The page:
#SMRITAJAIN #SMRITA

My name is Smrita Jain. The word Smrita comes from its original source, “Smriti” which means to remember. My mother changed the last letter to end with “A” so that it could rhyme with my sisters’ names.

The surname, Jain, comes from the religion Jainism, which is a part of Hinduism. In Hinduism, animal sacrifice is allowed. Non-vegetarian food is allowed on certain days of the week. Drinking alcohol is allowed.

There were some sects of people back in the B.C. era that decided to separate themselves from Hinduism. They created a harder lifestyle because they believed in achieving purity when they were living and attaining salvation when they died.

I was born January 31, 1983, making me a true Aquarian from top to bottom. I was brought up in a very conservative and orthodox family in New Delhi, India.

I never had a prom night, or a first kiss when turned 16, or a first date when I turned 21. We were taught to believe that all the joy a girl could have was to be experienced with her husband. Even though boys  were allowed to have girlfriends. Boys were allowed to go out and experience a girl in bed. But the girls they slept with were only meant to be a tool that boys could practice their skills with. This used to happen 30 years back and it still happens today.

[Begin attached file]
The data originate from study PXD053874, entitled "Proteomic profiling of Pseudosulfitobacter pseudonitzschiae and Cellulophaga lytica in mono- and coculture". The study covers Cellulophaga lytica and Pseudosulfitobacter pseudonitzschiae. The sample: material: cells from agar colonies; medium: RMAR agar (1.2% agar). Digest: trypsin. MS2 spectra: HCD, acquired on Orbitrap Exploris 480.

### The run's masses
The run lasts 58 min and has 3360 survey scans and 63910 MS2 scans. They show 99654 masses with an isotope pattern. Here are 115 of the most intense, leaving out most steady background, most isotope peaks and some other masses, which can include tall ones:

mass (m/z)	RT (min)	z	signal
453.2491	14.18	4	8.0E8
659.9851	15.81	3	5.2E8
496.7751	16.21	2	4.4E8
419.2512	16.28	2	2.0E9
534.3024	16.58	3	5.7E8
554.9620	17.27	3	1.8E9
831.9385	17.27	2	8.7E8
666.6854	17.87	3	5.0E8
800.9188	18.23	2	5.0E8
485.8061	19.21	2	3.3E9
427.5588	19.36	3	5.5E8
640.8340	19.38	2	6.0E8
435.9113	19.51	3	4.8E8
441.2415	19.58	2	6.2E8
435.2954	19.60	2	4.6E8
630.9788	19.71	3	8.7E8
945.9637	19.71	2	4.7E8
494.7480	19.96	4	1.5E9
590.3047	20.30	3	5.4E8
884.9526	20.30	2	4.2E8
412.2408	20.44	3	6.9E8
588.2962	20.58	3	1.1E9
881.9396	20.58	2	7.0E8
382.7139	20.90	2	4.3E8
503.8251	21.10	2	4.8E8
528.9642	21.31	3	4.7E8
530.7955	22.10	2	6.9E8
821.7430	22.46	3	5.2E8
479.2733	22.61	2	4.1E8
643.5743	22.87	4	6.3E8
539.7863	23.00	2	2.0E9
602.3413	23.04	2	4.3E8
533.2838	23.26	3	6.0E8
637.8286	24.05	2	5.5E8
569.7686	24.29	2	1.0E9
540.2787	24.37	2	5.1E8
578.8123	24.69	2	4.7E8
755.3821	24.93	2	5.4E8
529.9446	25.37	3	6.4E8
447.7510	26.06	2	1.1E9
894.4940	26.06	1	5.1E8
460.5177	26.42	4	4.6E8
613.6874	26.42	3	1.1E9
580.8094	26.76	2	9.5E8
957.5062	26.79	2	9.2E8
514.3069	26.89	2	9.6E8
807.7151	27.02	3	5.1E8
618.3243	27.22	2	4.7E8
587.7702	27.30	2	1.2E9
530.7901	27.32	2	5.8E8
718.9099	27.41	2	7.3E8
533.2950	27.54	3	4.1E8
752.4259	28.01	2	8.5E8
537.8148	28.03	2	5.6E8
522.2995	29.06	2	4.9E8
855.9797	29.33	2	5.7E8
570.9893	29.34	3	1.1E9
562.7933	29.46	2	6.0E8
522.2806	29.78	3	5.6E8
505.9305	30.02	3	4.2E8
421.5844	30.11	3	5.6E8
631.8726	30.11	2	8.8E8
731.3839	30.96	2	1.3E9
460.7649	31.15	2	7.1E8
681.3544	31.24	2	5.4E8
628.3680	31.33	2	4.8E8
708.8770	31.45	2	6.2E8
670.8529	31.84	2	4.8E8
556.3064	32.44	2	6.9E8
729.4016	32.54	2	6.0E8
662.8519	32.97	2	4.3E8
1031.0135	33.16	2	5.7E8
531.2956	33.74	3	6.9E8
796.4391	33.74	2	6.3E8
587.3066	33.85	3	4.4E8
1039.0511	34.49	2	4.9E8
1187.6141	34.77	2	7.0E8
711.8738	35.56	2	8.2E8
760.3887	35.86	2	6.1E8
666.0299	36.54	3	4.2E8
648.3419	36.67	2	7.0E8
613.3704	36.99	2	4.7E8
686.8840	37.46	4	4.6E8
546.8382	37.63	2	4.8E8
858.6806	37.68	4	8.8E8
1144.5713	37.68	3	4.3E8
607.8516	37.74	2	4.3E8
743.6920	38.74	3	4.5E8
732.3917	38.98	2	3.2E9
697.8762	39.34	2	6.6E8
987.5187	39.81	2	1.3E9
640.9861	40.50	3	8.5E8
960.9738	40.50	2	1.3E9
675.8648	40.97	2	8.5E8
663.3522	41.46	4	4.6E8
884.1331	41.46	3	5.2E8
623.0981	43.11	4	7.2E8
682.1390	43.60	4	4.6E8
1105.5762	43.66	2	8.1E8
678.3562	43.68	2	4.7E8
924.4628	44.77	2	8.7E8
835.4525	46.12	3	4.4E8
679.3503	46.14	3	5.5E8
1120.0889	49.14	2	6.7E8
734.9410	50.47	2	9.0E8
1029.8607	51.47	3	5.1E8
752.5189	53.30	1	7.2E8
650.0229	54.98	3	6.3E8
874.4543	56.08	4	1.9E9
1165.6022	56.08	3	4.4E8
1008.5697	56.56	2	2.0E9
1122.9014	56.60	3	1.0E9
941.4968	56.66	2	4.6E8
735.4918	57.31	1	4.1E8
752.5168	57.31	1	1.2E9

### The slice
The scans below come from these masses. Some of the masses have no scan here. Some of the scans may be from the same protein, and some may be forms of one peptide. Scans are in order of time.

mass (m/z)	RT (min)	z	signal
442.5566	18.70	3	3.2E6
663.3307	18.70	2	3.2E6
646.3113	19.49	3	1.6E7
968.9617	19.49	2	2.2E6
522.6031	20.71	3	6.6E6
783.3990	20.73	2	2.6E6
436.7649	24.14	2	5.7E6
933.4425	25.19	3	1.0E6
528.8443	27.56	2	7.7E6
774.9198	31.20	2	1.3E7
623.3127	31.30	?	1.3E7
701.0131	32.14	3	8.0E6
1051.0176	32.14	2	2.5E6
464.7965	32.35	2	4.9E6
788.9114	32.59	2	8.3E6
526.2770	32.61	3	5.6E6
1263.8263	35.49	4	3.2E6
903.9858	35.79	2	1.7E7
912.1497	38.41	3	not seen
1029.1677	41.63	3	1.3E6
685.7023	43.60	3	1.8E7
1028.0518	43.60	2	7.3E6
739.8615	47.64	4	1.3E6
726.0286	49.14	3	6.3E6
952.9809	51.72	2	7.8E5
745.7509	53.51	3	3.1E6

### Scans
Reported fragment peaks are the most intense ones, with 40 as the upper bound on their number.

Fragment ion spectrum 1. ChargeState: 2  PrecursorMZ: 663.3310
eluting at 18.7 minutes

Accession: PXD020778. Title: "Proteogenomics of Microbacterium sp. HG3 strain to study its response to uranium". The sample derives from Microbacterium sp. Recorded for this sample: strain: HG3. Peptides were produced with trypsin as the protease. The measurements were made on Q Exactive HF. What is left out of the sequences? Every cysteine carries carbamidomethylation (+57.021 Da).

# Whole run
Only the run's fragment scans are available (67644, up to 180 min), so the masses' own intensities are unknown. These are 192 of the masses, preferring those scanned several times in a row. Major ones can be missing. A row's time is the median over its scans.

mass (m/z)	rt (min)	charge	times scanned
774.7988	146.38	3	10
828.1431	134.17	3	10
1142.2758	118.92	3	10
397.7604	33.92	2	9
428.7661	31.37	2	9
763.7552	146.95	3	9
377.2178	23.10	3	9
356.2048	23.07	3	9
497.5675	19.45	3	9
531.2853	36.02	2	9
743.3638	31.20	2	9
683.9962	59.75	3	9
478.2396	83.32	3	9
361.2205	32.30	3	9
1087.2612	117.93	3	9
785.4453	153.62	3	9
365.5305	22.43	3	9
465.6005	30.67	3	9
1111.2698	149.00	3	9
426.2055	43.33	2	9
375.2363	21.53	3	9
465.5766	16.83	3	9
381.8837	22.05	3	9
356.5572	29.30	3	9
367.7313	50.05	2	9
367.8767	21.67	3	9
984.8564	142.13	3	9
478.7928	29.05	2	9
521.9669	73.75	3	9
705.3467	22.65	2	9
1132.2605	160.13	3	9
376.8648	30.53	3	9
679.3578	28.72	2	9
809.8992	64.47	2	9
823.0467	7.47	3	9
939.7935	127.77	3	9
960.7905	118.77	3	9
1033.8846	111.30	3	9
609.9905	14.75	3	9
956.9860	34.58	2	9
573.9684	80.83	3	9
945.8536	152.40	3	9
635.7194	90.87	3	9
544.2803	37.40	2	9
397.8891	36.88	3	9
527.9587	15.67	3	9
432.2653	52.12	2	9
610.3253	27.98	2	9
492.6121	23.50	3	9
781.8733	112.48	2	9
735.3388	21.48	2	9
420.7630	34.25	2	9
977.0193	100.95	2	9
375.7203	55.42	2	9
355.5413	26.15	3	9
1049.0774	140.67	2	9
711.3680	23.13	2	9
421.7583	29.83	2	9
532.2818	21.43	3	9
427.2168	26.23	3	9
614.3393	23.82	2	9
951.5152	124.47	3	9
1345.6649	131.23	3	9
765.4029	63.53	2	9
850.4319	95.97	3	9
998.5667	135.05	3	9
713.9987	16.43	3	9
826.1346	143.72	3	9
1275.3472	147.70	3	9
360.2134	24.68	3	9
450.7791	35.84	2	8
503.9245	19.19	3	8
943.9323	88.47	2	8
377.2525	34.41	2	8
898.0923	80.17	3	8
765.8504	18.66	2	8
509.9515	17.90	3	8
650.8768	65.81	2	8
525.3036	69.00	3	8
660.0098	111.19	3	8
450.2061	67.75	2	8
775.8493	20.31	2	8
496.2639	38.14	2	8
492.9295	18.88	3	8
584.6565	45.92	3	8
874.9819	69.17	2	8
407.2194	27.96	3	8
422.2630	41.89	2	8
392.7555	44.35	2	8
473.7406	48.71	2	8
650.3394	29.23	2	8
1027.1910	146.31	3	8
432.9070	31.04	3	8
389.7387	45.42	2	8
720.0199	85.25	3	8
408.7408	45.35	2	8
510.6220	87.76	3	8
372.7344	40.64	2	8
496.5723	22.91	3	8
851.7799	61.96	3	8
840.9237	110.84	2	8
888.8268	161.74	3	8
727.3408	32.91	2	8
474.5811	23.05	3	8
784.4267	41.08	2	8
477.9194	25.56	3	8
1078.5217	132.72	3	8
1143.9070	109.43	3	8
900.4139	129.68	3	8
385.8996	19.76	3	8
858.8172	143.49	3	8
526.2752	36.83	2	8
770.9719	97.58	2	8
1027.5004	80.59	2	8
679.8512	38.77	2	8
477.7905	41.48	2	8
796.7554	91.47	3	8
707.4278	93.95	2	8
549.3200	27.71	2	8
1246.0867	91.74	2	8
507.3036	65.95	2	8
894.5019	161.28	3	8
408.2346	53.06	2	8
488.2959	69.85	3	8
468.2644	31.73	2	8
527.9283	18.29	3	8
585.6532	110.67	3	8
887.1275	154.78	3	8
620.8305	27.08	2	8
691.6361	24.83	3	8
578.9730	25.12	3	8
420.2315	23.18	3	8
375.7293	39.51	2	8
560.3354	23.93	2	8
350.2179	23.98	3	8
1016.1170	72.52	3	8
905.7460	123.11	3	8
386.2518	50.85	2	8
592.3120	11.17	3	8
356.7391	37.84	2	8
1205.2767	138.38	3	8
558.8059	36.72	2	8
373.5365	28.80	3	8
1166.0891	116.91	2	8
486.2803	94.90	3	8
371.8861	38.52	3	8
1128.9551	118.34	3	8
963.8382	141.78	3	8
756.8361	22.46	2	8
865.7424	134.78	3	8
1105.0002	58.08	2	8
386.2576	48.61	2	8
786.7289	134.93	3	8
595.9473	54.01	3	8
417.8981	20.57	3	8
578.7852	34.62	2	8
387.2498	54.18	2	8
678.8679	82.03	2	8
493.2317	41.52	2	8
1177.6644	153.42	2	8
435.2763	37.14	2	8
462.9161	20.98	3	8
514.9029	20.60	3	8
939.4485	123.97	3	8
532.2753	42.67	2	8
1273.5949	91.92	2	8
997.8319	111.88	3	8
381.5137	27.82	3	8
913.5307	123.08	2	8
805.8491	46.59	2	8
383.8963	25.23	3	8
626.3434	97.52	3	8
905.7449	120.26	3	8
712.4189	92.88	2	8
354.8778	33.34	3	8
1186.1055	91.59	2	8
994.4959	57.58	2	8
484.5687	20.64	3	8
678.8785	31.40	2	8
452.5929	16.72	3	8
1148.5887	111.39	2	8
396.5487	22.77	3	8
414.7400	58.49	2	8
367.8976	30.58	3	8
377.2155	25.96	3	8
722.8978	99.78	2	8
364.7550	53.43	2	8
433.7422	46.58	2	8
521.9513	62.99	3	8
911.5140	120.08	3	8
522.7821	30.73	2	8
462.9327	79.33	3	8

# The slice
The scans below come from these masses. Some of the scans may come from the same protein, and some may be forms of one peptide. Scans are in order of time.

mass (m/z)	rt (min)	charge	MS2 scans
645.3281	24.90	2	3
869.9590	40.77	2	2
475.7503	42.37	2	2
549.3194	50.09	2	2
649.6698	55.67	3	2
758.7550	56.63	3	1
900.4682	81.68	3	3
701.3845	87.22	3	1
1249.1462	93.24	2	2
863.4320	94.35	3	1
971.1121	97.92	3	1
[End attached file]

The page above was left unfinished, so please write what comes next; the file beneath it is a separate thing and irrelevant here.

I have moved very far away from my own culture in order to find something better. But my roots are still grounded in the purest principles that my parents taught me. Those principles do not contain the fat and the grime that we are living with today.

Even though I have learned to live and embrace my solitary life, I can never forget the family time that I spent with my parents, sisters and my late grandparents.

I am the youngest one in my family and, perhaps, the bravest one too, saying what I want to say in this book.

I take this moment as a privilege and thank the society that I am living in today. There is no such thing as a perfect world, but I know that living in this society, I will not be stripped naked and forced to run on the streets. I will not be beheaded for speaking my mind. There are many women alive today who are being mistreated. Acid is thrown in their faces and they are killed just for speaking the word freedom or even kissing because she likes someone.

It’s my privilege. I am able to open up a huge can of earthworms to remind you that these earthworms can be put back in the soil to make something good.  Every problem comes with a solution. We just  have to keep our minds open and be receptive enough to find that solution.